The Power of Observational Walks for Writers

Oct 19, 2016

Jennifer McDonough


To be a writer, means to live with your senses wide open as you notice and explore the world around you. Less and less schools are becoming a place for this, and have become more about “what do you remember about what I taught you so you are ready for the test tomorrow.”

Writers often begin with a question or a kernel of an idea that won’t them alone. It sticks with them and as they go about their day, their keen sense of the world around them helps them gather evidence and grow the question or idea so big that it eventually turns into a piece of writing. If we want to encourage the writers in our classroom we have to support their growth of question asking and noticing skills through concrete experiences.

One of the ways I teach kids how to elaborate or use details in writing is by having them go on observational walks. I ask the students to hone in on one thing and spend the entire walk focusing it. Yesterday, we went on our first listening walk of the year. First we read aloud, The Listening Walk, by Paul Shower. The story follows a girl as she walks her dog and stays quiet herself, only focusing on the noises she hears. It is a great way to model what a listening walk should look like and sound like. Of course, when I asked the kids if they wanted to try it, there was a resounding cheer of “yes!”. We grabbed clipboards, paper and pencils and headed outside.

It is very difficult for young children to stay quiet and truly listen, especially in the beginning of the walk. But, if you give them enough time they will settle in and start focusing on the sounds around them. I told the kids they could write or draw what they heard as we walked.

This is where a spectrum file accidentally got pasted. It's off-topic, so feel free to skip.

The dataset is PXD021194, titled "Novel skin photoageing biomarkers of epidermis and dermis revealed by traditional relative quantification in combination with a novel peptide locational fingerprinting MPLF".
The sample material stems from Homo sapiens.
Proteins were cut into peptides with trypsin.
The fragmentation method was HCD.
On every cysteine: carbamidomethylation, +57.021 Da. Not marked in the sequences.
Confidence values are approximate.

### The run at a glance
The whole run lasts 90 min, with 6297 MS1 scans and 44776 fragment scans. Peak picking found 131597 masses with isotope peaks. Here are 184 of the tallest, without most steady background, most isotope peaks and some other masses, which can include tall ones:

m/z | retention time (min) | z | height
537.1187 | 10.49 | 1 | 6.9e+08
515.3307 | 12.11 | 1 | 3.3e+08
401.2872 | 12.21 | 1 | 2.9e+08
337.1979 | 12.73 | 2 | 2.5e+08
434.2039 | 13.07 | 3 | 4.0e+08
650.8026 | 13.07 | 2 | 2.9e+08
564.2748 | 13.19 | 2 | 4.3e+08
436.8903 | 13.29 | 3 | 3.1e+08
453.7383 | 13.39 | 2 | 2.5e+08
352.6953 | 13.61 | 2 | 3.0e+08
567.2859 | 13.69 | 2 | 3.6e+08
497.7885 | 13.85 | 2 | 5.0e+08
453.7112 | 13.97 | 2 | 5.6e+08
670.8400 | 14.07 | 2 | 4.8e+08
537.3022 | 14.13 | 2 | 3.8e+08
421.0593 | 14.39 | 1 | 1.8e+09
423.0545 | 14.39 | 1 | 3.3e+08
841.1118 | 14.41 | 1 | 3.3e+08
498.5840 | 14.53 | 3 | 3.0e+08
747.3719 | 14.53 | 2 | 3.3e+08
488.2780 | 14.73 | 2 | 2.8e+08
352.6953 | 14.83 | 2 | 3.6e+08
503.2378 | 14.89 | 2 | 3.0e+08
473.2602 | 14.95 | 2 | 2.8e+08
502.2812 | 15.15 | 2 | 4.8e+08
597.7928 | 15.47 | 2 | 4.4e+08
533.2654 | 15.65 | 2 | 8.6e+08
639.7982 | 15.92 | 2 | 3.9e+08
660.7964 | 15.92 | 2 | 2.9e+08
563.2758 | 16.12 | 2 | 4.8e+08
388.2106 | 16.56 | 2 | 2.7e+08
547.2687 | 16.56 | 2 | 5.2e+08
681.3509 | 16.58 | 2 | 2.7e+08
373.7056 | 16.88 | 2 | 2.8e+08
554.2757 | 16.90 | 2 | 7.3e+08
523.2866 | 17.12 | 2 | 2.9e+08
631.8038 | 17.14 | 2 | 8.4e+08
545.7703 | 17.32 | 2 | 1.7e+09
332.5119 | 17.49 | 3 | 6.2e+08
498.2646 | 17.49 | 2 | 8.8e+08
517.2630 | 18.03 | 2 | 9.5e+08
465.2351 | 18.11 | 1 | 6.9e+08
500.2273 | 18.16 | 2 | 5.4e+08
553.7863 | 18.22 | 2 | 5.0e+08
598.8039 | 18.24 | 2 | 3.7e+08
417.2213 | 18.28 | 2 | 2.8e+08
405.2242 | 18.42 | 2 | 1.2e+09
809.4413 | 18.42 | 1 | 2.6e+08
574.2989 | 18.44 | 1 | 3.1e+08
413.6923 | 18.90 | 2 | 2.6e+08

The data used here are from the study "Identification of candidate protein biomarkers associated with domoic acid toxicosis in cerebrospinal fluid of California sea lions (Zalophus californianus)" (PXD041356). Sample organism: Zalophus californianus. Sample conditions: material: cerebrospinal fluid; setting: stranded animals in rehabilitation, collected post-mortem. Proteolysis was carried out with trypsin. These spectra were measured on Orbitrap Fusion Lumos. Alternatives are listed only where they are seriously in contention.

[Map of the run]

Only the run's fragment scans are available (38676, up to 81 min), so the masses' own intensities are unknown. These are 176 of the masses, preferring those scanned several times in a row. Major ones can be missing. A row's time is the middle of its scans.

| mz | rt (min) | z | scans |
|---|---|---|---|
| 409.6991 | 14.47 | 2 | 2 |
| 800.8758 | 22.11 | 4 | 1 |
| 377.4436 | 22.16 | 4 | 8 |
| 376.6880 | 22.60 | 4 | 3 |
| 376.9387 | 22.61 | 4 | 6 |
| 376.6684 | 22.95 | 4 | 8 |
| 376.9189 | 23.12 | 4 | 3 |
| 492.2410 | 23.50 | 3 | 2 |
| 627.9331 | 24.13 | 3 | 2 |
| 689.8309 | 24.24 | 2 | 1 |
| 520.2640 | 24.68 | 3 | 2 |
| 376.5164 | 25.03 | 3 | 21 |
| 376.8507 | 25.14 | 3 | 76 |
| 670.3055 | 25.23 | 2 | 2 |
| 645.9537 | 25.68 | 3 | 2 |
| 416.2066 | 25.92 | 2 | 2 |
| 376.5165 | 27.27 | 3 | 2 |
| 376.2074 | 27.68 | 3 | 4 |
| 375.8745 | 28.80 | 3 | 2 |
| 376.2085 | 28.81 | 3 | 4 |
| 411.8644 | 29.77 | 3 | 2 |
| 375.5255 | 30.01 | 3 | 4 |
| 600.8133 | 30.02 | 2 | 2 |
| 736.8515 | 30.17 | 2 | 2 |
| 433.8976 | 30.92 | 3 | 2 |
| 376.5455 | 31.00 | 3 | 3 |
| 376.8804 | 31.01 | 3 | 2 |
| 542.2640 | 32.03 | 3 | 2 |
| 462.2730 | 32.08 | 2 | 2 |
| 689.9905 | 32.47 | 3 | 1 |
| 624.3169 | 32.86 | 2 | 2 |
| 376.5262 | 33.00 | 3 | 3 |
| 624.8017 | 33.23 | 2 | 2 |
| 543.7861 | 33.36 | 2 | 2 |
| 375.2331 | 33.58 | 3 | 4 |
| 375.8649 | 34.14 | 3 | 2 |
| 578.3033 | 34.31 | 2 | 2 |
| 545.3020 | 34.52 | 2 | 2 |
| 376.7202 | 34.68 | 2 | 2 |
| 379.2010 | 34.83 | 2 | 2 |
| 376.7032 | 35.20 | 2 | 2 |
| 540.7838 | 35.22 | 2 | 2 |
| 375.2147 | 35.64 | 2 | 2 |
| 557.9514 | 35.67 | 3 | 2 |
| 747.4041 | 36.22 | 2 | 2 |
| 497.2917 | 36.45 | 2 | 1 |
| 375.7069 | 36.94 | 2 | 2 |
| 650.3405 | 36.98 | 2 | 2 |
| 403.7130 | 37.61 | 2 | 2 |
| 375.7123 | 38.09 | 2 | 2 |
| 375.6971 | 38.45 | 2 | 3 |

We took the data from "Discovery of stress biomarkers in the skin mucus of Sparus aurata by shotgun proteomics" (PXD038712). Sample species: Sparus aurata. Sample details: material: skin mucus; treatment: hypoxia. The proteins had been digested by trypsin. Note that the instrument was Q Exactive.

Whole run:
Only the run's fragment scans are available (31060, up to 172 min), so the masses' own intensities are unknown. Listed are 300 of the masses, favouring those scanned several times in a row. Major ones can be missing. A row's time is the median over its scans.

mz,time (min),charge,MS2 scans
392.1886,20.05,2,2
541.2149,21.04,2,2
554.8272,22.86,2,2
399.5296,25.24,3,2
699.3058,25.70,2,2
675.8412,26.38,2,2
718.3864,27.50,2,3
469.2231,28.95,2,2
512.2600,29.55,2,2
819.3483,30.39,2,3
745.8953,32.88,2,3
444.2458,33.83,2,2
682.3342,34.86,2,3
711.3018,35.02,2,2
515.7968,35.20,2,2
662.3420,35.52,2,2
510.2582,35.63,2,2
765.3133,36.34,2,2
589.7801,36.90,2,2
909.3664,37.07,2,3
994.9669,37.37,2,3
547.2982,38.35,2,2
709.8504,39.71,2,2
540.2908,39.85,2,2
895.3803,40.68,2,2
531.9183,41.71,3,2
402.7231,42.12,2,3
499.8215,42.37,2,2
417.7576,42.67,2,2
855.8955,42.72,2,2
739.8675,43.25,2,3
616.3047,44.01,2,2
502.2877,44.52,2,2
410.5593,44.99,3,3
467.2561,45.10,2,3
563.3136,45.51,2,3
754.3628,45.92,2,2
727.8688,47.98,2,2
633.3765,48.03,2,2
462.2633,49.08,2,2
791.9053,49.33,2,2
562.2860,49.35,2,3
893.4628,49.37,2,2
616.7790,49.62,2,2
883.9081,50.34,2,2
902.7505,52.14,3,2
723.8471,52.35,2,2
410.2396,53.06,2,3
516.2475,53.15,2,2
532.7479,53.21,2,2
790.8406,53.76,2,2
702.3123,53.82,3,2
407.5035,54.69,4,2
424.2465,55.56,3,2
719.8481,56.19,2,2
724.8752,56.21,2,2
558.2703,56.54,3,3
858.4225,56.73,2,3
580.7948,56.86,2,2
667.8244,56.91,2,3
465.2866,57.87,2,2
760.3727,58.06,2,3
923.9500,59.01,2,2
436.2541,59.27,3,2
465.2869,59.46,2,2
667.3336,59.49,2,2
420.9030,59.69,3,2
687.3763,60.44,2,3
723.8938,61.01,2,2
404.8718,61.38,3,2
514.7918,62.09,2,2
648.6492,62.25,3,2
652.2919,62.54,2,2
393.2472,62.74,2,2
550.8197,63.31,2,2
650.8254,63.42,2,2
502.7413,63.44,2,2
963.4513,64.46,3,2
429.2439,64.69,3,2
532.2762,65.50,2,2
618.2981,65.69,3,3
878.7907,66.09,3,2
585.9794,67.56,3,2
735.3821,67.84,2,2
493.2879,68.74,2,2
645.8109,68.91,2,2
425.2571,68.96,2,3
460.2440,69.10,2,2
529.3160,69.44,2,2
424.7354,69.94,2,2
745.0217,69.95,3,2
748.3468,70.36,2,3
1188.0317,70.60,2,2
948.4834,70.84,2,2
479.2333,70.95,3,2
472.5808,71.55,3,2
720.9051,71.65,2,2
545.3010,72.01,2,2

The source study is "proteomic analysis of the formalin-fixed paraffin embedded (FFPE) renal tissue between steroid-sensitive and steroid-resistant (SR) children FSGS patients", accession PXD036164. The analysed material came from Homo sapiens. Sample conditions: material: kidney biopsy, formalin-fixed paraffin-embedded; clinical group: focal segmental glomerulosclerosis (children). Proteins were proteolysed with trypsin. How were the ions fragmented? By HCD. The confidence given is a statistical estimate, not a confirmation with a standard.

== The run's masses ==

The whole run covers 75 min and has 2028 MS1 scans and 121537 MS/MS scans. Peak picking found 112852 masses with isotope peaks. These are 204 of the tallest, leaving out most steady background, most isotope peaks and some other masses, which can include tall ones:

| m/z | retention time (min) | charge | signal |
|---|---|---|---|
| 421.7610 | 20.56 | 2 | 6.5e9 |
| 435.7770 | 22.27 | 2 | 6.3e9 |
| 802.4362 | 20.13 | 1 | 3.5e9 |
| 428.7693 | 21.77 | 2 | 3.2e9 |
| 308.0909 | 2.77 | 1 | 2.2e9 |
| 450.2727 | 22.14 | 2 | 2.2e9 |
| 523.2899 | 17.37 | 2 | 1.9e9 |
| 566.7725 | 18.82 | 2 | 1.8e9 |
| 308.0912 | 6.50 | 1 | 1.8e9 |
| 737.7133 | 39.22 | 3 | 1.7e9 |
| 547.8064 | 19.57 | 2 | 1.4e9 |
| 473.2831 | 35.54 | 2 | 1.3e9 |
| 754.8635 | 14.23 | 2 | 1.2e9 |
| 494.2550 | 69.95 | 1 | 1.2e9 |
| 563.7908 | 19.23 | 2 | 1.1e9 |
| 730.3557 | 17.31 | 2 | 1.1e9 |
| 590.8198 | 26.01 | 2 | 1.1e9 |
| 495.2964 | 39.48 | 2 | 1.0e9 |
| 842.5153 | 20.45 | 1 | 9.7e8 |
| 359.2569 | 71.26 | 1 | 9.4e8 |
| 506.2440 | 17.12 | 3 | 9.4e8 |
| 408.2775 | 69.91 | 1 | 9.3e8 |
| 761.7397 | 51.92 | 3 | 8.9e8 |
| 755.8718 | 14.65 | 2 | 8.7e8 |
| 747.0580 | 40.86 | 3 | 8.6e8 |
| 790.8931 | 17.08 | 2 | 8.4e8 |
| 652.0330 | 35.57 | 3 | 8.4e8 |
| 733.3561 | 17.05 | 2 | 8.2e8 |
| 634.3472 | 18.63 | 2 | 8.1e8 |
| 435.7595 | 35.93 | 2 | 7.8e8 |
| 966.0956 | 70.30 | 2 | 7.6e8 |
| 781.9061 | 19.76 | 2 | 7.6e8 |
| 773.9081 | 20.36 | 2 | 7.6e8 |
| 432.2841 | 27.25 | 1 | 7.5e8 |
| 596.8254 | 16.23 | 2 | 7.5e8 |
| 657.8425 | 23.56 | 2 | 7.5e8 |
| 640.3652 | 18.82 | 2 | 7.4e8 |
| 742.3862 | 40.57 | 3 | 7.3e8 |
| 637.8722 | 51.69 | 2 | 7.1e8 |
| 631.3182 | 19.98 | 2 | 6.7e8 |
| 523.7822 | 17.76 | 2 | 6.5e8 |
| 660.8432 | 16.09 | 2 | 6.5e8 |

Some kids chose to sketch pictures of things heard, others wrote the sound words they heard (think onomatopoeia) and other wrote and drew. After the walk we came back to the classroom with a sense of quiet and calm. The kids shared with a partner, things they heard and went over their lists, noticing, comparing and questioning each other. To end, I asked them, “Did anyone hear something today for the very first time?” Hands shot up like crazy-more than I expected. The kids were so proud of themselves for slowing down and truly noticing the sounds around them.

This moment will be the one I go back to over and over as we develop as first grade writers this year and I try to get them to understand what it means to elaborate. I will say things like, “Remember when we went on that listening walk and all the sounds you heard? Where in this piece could you add sound to tell your reader more?”

Observational walks don’t just have to be about sound. You could notice things that are high, low, put a small square frame on the ground and have kids only write about and draw what they see inside the frame. You can give them one bush or one tree to explore and write about. You could go on a feeling walk, touching things as you go trying to describe them. This is truly what professional writers do. They notice and question the world around them and bring that wonder and detail into their writing pieces. This is how we get kids to understand what it feels like to be a writer and not just a kid that can write!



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